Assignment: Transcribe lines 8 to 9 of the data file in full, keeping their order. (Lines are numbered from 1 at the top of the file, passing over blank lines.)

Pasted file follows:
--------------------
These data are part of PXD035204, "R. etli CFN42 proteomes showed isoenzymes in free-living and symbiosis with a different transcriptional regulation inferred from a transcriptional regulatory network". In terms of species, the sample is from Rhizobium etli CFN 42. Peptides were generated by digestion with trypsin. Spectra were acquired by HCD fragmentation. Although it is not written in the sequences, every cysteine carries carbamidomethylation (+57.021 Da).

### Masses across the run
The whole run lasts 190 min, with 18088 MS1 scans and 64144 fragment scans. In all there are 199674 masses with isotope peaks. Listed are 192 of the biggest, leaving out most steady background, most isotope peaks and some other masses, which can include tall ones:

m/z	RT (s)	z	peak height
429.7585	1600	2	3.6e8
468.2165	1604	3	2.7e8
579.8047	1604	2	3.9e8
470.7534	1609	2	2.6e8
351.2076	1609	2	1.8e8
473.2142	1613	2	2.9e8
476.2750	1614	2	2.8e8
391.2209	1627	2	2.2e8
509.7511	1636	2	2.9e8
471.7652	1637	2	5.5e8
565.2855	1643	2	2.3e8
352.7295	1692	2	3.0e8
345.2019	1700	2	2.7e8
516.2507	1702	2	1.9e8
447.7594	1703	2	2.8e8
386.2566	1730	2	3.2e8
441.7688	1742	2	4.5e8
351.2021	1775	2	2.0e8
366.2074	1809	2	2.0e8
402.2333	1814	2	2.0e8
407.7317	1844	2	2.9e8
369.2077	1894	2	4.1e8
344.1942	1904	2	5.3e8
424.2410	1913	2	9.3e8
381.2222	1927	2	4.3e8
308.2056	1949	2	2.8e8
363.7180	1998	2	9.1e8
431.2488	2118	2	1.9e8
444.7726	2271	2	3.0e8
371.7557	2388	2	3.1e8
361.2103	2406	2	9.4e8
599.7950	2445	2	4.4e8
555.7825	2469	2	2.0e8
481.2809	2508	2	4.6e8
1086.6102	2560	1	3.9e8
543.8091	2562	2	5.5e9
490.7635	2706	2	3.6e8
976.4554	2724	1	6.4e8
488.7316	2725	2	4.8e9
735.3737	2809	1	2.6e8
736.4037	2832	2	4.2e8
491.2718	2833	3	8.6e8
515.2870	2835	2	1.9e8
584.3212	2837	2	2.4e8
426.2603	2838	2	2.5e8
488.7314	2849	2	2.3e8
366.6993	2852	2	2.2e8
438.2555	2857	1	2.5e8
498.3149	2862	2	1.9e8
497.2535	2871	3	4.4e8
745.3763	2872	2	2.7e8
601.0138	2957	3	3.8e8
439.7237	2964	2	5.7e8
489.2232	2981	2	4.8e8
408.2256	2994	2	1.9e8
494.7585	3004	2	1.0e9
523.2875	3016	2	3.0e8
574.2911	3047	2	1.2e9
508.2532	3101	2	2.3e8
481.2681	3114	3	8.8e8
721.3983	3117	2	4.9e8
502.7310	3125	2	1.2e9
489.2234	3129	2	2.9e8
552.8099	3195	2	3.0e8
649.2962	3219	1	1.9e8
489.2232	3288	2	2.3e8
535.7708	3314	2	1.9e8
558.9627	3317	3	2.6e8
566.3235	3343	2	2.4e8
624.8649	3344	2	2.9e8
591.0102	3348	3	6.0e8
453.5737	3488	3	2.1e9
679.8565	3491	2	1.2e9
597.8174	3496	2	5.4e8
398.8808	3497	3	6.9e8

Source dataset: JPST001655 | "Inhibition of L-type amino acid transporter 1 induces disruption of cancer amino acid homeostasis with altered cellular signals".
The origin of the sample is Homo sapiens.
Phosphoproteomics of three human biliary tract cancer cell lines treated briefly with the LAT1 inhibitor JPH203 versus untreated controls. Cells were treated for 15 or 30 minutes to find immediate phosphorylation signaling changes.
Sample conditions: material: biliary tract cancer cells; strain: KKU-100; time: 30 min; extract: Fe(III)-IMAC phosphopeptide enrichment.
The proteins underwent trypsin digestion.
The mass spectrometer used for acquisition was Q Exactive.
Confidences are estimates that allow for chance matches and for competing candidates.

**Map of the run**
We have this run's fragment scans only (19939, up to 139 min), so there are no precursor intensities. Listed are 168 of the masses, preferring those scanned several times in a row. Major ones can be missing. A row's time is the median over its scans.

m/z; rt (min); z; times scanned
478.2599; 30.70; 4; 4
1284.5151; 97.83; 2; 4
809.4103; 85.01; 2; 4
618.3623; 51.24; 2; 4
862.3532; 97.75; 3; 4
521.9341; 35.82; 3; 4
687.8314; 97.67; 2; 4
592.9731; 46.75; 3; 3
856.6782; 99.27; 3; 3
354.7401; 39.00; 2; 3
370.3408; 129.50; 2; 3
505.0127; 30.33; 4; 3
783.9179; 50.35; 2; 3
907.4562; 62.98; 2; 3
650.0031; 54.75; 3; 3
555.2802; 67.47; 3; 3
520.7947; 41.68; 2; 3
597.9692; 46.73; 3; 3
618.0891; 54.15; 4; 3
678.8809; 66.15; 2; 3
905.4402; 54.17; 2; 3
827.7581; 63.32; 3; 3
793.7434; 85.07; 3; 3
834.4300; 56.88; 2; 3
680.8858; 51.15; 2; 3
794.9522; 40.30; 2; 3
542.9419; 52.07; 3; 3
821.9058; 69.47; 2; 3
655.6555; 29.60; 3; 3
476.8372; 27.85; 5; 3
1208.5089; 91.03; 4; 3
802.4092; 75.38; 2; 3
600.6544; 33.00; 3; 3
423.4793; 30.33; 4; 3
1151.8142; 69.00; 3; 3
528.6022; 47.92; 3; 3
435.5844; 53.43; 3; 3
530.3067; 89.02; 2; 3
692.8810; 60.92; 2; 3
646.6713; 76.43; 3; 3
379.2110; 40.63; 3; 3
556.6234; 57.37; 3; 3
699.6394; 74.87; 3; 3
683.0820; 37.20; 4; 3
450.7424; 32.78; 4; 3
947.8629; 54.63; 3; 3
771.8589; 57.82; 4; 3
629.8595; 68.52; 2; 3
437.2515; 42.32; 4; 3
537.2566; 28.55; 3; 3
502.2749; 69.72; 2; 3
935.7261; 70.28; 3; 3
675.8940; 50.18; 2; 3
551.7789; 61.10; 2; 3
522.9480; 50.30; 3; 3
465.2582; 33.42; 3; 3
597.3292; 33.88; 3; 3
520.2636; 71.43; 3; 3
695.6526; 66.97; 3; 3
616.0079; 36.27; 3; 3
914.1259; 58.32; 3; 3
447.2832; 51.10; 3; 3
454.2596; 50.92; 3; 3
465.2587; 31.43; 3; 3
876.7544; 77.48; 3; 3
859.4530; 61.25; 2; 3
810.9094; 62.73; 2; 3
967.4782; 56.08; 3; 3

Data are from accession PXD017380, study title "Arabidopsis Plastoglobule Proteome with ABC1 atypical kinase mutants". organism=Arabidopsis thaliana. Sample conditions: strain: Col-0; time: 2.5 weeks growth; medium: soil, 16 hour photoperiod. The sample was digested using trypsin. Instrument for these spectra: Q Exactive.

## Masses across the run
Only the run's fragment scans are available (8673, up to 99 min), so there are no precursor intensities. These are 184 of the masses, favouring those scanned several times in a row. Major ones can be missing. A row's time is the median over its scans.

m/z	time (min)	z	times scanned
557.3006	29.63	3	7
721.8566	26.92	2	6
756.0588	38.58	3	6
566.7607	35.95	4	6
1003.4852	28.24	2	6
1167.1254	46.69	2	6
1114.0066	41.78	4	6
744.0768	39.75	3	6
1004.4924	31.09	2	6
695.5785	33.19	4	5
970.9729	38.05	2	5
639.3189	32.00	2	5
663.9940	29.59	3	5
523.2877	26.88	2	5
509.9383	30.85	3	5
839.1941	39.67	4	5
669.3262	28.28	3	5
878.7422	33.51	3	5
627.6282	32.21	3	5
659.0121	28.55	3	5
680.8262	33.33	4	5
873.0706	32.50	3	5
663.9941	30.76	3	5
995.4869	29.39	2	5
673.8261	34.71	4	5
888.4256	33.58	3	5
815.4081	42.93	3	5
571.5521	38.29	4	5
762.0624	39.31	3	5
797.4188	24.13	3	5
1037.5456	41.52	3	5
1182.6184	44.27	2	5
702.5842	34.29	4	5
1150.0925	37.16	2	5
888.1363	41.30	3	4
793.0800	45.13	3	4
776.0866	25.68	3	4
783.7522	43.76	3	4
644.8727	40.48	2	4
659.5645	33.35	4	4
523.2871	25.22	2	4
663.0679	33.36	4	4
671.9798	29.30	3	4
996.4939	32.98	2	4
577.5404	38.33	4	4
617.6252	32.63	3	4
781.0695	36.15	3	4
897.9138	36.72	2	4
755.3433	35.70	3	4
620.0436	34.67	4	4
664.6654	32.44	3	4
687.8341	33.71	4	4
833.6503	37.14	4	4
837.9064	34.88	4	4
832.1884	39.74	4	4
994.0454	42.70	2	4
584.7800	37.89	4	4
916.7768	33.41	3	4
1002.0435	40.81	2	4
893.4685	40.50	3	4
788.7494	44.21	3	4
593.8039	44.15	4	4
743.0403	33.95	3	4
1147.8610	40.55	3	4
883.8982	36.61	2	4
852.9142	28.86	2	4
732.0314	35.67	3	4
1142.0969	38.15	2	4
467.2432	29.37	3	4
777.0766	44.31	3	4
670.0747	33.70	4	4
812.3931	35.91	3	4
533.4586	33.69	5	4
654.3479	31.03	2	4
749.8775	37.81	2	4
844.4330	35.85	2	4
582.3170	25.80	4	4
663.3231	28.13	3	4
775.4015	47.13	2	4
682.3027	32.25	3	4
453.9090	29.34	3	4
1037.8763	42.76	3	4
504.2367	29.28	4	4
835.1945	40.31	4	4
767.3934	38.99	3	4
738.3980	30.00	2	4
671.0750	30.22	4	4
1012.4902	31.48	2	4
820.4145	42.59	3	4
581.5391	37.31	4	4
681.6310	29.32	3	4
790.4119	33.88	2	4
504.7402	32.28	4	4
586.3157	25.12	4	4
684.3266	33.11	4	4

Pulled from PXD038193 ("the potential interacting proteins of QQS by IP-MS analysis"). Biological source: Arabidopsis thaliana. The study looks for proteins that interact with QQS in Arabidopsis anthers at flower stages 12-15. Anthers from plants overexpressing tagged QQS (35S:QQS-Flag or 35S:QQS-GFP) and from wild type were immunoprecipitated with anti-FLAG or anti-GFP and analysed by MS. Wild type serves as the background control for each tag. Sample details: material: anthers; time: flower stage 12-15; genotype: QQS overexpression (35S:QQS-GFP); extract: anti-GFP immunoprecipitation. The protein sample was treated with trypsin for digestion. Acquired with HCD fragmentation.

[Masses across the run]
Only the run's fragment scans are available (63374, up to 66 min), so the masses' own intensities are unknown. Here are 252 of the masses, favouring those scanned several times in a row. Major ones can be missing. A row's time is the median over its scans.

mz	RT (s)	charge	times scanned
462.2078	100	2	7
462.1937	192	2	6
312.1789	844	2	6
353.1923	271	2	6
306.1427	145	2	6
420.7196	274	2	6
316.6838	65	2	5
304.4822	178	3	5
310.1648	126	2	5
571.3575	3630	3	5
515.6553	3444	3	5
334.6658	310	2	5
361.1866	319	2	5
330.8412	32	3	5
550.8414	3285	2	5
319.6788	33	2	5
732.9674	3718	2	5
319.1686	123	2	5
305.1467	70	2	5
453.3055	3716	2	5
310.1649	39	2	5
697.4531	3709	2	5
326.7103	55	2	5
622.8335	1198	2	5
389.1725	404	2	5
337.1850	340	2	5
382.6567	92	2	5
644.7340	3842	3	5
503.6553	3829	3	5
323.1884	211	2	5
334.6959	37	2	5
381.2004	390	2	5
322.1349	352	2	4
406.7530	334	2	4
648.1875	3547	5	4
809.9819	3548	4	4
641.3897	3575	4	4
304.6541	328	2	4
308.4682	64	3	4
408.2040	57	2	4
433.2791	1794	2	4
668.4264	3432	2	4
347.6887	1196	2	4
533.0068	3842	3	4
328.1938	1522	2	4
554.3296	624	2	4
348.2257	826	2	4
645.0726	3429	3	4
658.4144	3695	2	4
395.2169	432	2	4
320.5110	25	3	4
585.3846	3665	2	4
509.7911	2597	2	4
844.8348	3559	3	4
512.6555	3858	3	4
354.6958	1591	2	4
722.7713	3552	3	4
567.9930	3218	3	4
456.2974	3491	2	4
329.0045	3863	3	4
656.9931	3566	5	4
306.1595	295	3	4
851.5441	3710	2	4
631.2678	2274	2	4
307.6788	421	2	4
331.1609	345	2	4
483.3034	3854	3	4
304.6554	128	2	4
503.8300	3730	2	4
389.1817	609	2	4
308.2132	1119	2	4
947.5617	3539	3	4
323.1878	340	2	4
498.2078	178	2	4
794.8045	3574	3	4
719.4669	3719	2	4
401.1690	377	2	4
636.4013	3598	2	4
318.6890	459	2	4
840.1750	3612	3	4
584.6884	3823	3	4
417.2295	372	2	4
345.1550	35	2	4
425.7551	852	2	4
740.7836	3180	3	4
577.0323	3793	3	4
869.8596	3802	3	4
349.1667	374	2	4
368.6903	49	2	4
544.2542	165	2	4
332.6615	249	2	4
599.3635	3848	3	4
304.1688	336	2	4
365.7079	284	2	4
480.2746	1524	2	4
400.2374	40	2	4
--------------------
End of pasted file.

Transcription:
470.7534	1609	2	2.6e8
351.2076	1609	2	1.8e8